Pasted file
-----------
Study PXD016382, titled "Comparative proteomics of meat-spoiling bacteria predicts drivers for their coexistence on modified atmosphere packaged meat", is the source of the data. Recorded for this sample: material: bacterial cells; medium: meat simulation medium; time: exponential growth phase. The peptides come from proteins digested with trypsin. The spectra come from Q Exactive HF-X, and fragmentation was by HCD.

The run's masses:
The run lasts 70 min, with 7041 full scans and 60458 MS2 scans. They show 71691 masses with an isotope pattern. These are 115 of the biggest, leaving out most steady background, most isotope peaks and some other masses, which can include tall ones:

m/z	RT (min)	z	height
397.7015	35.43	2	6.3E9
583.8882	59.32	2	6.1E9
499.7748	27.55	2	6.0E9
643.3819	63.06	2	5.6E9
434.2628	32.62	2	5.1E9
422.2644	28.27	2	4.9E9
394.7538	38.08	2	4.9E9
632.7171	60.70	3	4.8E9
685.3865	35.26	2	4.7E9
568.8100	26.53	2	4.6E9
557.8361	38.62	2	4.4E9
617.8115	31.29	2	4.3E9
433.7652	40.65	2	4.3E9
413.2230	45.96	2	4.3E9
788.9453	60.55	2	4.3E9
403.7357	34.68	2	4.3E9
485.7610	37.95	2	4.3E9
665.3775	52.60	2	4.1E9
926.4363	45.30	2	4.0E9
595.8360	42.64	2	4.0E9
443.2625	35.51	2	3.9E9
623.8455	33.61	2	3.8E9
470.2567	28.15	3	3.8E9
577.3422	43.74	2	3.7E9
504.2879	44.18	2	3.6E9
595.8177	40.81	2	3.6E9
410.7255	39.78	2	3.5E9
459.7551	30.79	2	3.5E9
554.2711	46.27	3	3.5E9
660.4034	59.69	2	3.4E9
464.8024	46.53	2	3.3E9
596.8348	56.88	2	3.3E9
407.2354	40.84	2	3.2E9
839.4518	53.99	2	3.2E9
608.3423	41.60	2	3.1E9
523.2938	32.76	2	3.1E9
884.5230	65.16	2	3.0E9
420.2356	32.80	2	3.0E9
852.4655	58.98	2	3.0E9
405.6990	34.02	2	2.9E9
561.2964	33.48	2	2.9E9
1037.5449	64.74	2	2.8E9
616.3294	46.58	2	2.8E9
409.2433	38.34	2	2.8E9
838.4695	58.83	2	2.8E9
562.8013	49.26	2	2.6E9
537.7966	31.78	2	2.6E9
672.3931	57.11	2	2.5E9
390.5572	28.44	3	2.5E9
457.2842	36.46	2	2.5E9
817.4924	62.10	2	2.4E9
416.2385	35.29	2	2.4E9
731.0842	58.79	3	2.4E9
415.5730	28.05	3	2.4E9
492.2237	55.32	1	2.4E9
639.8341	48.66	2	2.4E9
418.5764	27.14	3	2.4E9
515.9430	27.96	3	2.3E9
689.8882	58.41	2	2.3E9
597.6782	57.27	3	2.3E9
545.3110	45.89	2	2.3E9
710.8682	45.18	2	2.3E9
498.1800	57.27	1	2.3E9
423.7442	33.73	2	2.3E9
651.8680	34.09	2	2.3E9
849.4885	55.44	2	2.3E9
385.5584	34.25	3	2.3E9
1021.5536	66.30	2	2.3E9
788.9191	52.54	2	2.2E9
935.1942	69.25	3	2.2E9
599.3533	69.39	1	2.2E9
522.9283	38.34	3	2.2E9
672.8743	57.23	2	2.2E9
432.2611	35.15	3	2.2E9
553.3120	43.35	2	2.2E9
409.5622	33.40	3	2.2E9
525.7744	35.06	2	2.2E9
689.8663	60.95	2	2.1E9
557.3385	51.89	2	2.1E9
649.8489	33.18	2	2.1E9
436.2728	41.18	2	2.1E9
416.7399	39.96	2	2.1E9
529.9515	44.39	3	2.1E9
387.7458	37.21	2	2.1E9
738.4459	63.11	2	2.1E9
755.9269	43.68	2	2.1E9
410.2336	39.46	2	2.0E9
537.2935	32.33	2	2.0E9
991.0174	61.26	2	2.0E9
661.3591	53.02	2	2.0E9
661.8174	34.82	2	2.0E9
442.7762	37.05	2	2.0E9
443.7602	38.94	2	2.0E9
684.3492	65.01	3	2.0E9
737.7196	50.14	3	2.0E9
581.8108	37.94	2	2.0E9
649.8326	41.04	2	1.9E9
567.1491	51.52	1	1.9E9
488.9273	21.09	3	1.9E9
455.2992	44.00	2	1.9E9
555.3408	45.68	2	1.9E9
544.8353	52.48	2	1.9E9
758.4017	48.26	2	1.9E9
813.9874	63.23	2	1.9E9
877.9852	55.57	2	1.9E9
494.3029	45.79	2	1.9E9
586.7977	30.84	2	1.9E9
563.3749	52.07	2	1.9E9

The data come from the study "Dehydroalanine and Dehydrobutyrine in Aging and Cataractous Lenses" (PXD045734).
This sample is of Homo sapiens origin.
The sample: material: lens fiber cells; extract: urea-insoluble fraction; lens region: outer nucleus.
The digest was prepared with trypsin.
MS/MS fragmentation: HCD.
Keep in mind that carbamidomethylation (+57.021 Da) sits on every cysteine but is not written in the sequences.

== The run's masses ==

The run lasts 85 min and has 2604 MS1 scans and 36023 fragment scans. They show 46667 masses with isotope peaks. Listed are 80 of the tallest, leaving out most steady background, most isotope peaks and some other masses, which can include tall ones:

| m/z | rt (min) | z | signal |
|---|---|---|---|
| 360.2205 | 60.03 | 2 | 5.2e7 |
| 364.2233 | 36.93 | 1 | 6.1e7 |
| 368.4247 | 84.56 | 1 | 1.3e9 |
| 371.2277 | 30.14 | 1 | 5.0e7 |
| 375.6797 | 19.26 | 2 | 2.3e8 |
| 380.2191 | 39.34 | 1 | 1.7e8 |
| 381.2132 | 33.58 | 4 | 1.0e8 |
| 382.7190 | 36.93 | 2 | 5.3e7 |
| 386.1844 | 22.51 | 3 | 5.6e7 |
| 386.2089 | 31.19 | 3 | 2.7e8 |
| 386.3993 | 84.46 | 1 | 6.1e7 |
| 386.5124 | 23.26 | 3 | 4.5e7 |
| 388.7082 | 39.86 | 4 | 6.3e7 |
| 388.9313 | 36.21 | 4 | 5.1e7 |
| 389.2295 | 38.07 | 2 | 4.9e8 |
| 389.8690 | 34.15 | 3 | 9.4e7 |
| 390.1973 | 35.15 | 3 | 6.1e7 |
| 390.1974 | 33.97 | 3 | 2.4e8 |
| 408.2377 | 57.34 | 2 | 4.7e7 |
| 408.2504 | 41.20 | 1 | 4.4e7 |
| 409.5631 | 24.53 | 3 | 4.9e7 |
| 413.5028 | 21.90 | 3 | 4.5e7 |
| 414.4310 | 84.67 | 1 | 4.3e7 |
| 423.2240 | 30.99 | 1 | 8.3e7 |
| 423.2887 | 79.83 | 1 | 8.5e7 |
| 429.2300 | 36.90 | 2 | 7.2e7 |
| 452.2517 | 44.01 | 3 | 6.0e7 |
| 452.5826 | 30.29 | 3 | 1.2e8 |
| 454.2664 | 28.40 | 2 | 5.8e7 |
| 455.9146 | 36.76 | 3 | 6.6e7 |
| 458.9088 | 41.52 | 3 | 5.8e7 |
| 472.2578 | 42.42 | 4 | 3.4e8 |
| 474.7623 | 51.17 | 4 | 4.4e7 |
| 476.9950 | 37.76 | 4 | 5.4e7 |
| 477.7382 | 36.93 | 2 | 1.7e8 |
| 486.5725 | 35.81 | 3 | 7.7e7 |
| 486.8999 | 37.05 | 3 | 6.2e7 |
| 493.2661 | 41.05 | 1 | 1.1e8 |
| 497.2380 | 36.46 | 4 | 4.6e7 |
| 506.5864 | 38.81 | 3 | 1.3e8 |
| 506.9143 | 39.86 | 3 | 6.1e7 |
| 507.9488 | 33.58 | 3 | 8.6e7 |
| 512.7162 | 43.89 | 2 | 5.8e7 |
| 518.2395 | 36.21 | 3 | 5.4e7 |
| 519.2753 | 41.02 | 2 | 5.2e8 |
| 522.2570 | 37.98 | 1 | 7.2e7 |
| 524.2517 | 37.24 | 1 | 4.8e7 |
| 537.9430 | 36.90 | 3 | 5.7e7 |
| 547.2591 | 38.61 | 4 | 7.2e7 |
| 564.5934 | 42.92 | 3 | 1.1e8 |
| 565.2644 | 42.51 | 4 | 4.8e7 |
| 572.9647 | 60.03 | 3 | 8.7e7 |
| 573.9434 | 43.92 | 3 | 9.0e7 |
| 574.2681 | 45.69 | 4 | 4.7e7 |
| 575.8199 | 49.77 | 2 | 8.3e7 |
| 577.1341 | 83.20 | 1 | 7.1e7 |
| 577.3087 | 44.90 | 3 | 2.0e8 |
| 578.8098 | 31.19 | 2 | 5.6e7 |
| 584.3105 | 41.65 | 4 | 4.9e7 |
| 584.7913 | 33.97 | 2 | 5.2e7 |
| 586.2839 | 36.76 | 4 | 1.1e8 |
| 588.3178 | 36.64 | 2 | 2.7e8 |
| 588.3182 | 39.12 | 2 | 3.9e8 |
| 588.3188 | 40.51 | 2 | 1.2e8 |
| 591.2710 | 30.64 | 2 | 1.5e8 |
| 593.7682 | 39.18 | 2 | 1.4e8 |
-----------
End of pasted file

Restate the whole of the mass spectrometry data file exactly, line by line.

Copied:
Study PXD016382, titled "Comparative proteomics of meat-spoiling bacteria predicts drivers for their coexistence on modified atmosphere packaged meat", is the source of the data. Recorded for this sample: material: bacterial cells; medium: meat simulation medium; time: exponential growth phase. The peptides come from proteins digested with trypsin. The spectra come from Q Exactive HF-X, and fragmentation was by HCD.

The run's masses:
The run lasts 70 min, with 7041 full scans and 60458 MS2 scans. They show 71691 masses with an isotope pattern. These are 115 of the biggest, leaving out most steady background, most isotope peaks and some other masses, which can include tall ones:

m/z	RT (min)	z	height
397.7015	35.43	2	6.3E9
583.8882	59.32	2	6.1E9
499.7748	27.55	2	6.0E9
643.3819	63.06	2	5.6E9
434.2628	32.62	2	5.1E9
422.2644	28.27	2	4.9E9
394.7538	38.08	2	4.9E9
632.7171	60.70	3	4.8E9
685.3865	35.26	2	4.7E9
568.8100	26.53	2	4.6E9
557.8361	38.62	2	4.4E9
617.8115	31.29	2	4.3E9
433.7652	40.65	2	4.3E9
413.2230	45.96	2	4.3E9
788.9453	60.55	2	4.3E9
403.7357	34.68	2	4.3E9
485.7610	37.95	2	4.3E9
665.3775	52.60	2	4.1E9
926.4363	45.30	2	4.0E9
595.8360	42.64	2	4.0E9
443.2625	35.51	2	3.9E9
623.8455	33.61	2	3.8E9
470.2567	28.15	3	3.8E9
577.3422	43.74	2	3.7E9
504.2879	44.18	2	3.6E9
595.8177	40.81	2	3.6E9
410.7255	39.78	2	3.5E9
459.7551	30.79	2	3.5E9
554.2711	46.27	3	3.5E9
660.4034	59.69	2	3.4E9
464.8024	46.53	2	3.3E9
596.8348	56.88	2	3.3E9
407.2354	40.84	2	3.2E9
839.4518	53.99	2	3.2E9
608.3423	41.60	2	3.1E9
523.2938	32.76	2	3.1E9
884.5230	65.16	2	3.0E9
420.2356	32.80	2	3.0E9
852.4655	58.98	2	3.0E9
405.6990	34.02	2	2.9E9
561.2964	33.48	2	2.9E9
1037.5449	64.74	2	2.8E9
616.3294	46.58	2	2.8E9
409.2433	38.34	2	2.8E9
838.4695	58.83	2	2.8E9
562.8013	49.26	2	2.6E9
537.7966	31.78	2	2.6E9
672.3931	57.11	2	2.5E9
390.5572	28.44	3	2.5E9
457.2842	36.46	2	2.5E9
817.4924	62.10	2	2.4E9
416.2385	35.29	2	2.4E9
731.0842	58.79	3	2.4E9
415.5730	28.05	3	2.4E9
492.2237	55.32	1	2.4E9
639.8341	48.66	2	2.4E9
418.5764	27.14	3	2.4E9
515.9430	27.96	3	2.3E9
689.8882	58.41	2	2.3E9
597.6782	57.27	3	2.3E9
545.3110	45.89	2	2.3E9
710.8682	45.18	2	2.3E9
498.1800	57.27	1	2.3E9
423.7442	33.73	2	2.3E9
651.8680	34.09	2	2.3E9
849.4885	55.44	2	2.3E9
385.5584	34.25	3	2.3E9
1021.5536	66.30	2	2.3E9
788.9191	52.54	2	2.2E9
935.1942	69.25	3	2.2E9
599.3533	69.39	1	2.2E9
522.9283	38.34	3	2.2E9
672.8743	57.23	2	2.2E9
432.2611	35.15	3	2.2E9
553.3120	43.35	2	2.2E9
409.5622	33.40	3	2.2E9
525.7744	35.06	2	2.2E9
689.8663	60.95	2	2.1E9
557.3385	51.89	2	2.1E9
649.8489	33.18	2	2.1E9
436.2728	41.18	2	2.1E9
416.7399	39.96	2	2.1E9
529.9515	44.39	3	2.1E9
387.7458	37.21	2	2.1E9
738.4459	63.11	2	2.1E9
755.9269	43.68	2	2.1E9
410.2336	39.46	2	2.0E9
537.2935	32.33	2	2.0E9
991.0174	61.26	2	2.0E9
661.3591	53.02	2	2.0E9
661.8174	34.82	2	2.0E9
442.7762	37.05	2	2.0E9
443.7602	38.94	2	2.0E9
684.3492	65.01	3	2.0E9
737.7196	50.14	3	2.0E9
581.8108	37.94	2	2.0E9
649.8326	41.04	2	1.9E9
567.1491	51.52	1	1.9E9
488.9273	21.09	3	1.9E9
455.2992	44.00	2	1.9E9
555.3408	45.68	2	1.9E9
544.8353	52.48	2	1.9E9
758.4017	48.26	2	1.9E9
813.9874	63.23	2	1.9E9
877.9852	55.57	2	1.9E9
494.3029	45.79	2	1.9E9
586.7977	30.84	2	1.9E9
563.3749	52.07	2	1.9E9

The data come from the study "Dehydroalanine and Dehydrobutyrine in Aging and Cataractous Lenses" (PXD045734).
This sample is of Homo sapiens origin.
The sample: material: lens fiber cells; extract: urea-insoluble fraction; lens region: outer nucleus.
The digest was prepared with trypsin.
MS/MS fragmentation: HCD.
Keep in mind that carbamidomethylation (+57.021 Da) sits on every cysteine but is not written in the sequences.

== The run's masses ==

The run lasts 85 min and has 2604 MS1 scans and 36023 fragment scans. They show 46667 masses with isotope peaks. Listed are 80 of the tallest, leaving out most steady background, most isotope peaks and some other masses, which can include tall ones:

| m/z | rt (min) | z | signal |
|---|---|---|---|
| 360.2205 | 60.03 | 2 | 5.2e7 |
| 364.2233 | 36.93 | 1 | 6.1e7 |
| 368.4247 | 84.56 | 1 | 1.3e9 |
| 371.2277 | 30.14 | 1 | 5.0e7 |
| 375.6797 | 19.26 | 2 | 2.3e8 |
| 380.2191 | 39.34 | 1 | 1.7e8 |
| 381.2132 | 33.58 | 4 | 1.0e8 |
| 382.7190 | 36.93 | 2 | 5.3e7 |
| 386.1844 | 22.51 | 3 | 5.6e7 |
| 386.2089 | 31.19 | 3 | 2.7e8 |
| 386.3993 | 84.46 | 1 | 6.1e7 |
| 386.5124 | 23.26 | 3 | 4.5e7 |
| 388.7082 | 39.86 | 4 | 6.3e7 |
| 388.9313 | 36.21 | 4 | 5.1e7 |
| 389.2295 | 38.07 | 2 | 4.9e8 |
| 389.8690 | 34.15 | 3 | 9.4e7 |
| 390.1973 | 35.15 | 3 | 6.1e7 |
| 390.1974 | 33.97 | 3 | 2.4e8 |
| 408.2377 | 57.34 | 2 | 4.7e7 |
| 408.2504 | 41.20 | 1 | 4.4e7 |
| 409.5631 | 24.53 | 3 | 4.9e7 |
| 413.5028 | 21.90 | 3 | 4.5e7 |
| 414.4310 | 84.67 | 1 | 4.3e7 |
| 423.2240 | 30.99 | 1 | 8.3e7 |
| 423.2887 | 79.83 | 1 | 8.5e7 |
| 429.2300 | 36.90 | 2 | 7.2e7 |
| 452.2517 | 44.01 | 3 | 6.0e7 |
| 452.5826 | 30.29 | 3 | 1.2e8 |
| 454.2664 | 28.40 | 2 | 5.8e7 |
| 455.9146 | 36.76 | 3 | 6.6e7 |
| 458.9088 | 41.52 | 3 | 5.8e7 |
| 472.2578 | 42.42 | 4 | 3.4e8 |
| 474.7623 | 51.17 | 4 | 4.4e7 |
| 476.9950 | 37.76 | 4 | 5.4e7 |
| 477.7382 | 36.93 | 2 | 1.7e8 |
| 486.5725 | 35.81 | 3 | 7.7e7 |
| 486.8999 | 37.05 | 3 | 6.2e7 |
| 493.2661 | 41.05 | 1 | 1.1e8 |
| 497.2380 | 36.46 | 4 | 4.6e7 |
| 506.5864 | 38.81 | 3 | 1.3e8 |
| 506.9143 | 39.86 | 3 | 6.1e7 |
| 507.9488 | 33.58 | 3 | 8.6e7 |
| 512.7162 | 43.89 | 2 | 5.8e7 |
| 518.2395 | 36.21 | 3 | 5.4e7 |
| 519.2753 | 41.02 | 2 | 5.2e8 |
| 522.2570 | 37.98 | 1 | 7.2e7 |
| 524.2517 | 37.24 | 1 | 4.8e7 |
| 537.9430 | 36.90 | 3 | 5.7e7 |
| 547.2591 | 38.61 | 4 | 7.2e7 |
| 564.5934 | 42.92 | 3 | 1.1e8 |
| 565.2644 | 42.51 | 4 | 4.8e7 |
| 572.9647 | 60.03 | 3 | 8.7e7 |
| 573.9434 | 43.92 | 3 | 9.0e7 |
| 574.2681 | 45.69 | 4 | 4.7e7 |
| 575.8199 | 49.77 | 2 | 8.3e7 |
| 577.1341 | 83.20 | 1 | 7.1e7 |
| 577.3087 | 44.90 | 3 | 2.0e8 |
| 578.8098 | 31.19 | 2 | 5.6e7 |
| 584.3105 | 41.65 | 4 | 4.9e7 |
| 584.7913 | 33.97 | 2 | 5.2e7 |
| 586.2839 | 36.76 | 4 | 1.1e8 |
| 588.3178 | 36.64 | 2 | 2.7e8 |
| 588.3182 | 39.12 | 2 | 3.9e8 |
| 588.3188 | 40.51 | 2 | 1.2e8 |
| 591.2710 | 30.64 | 2 | 1.5e8 |
| 593.7682 | 39.18 | 2 | 1.4e8 |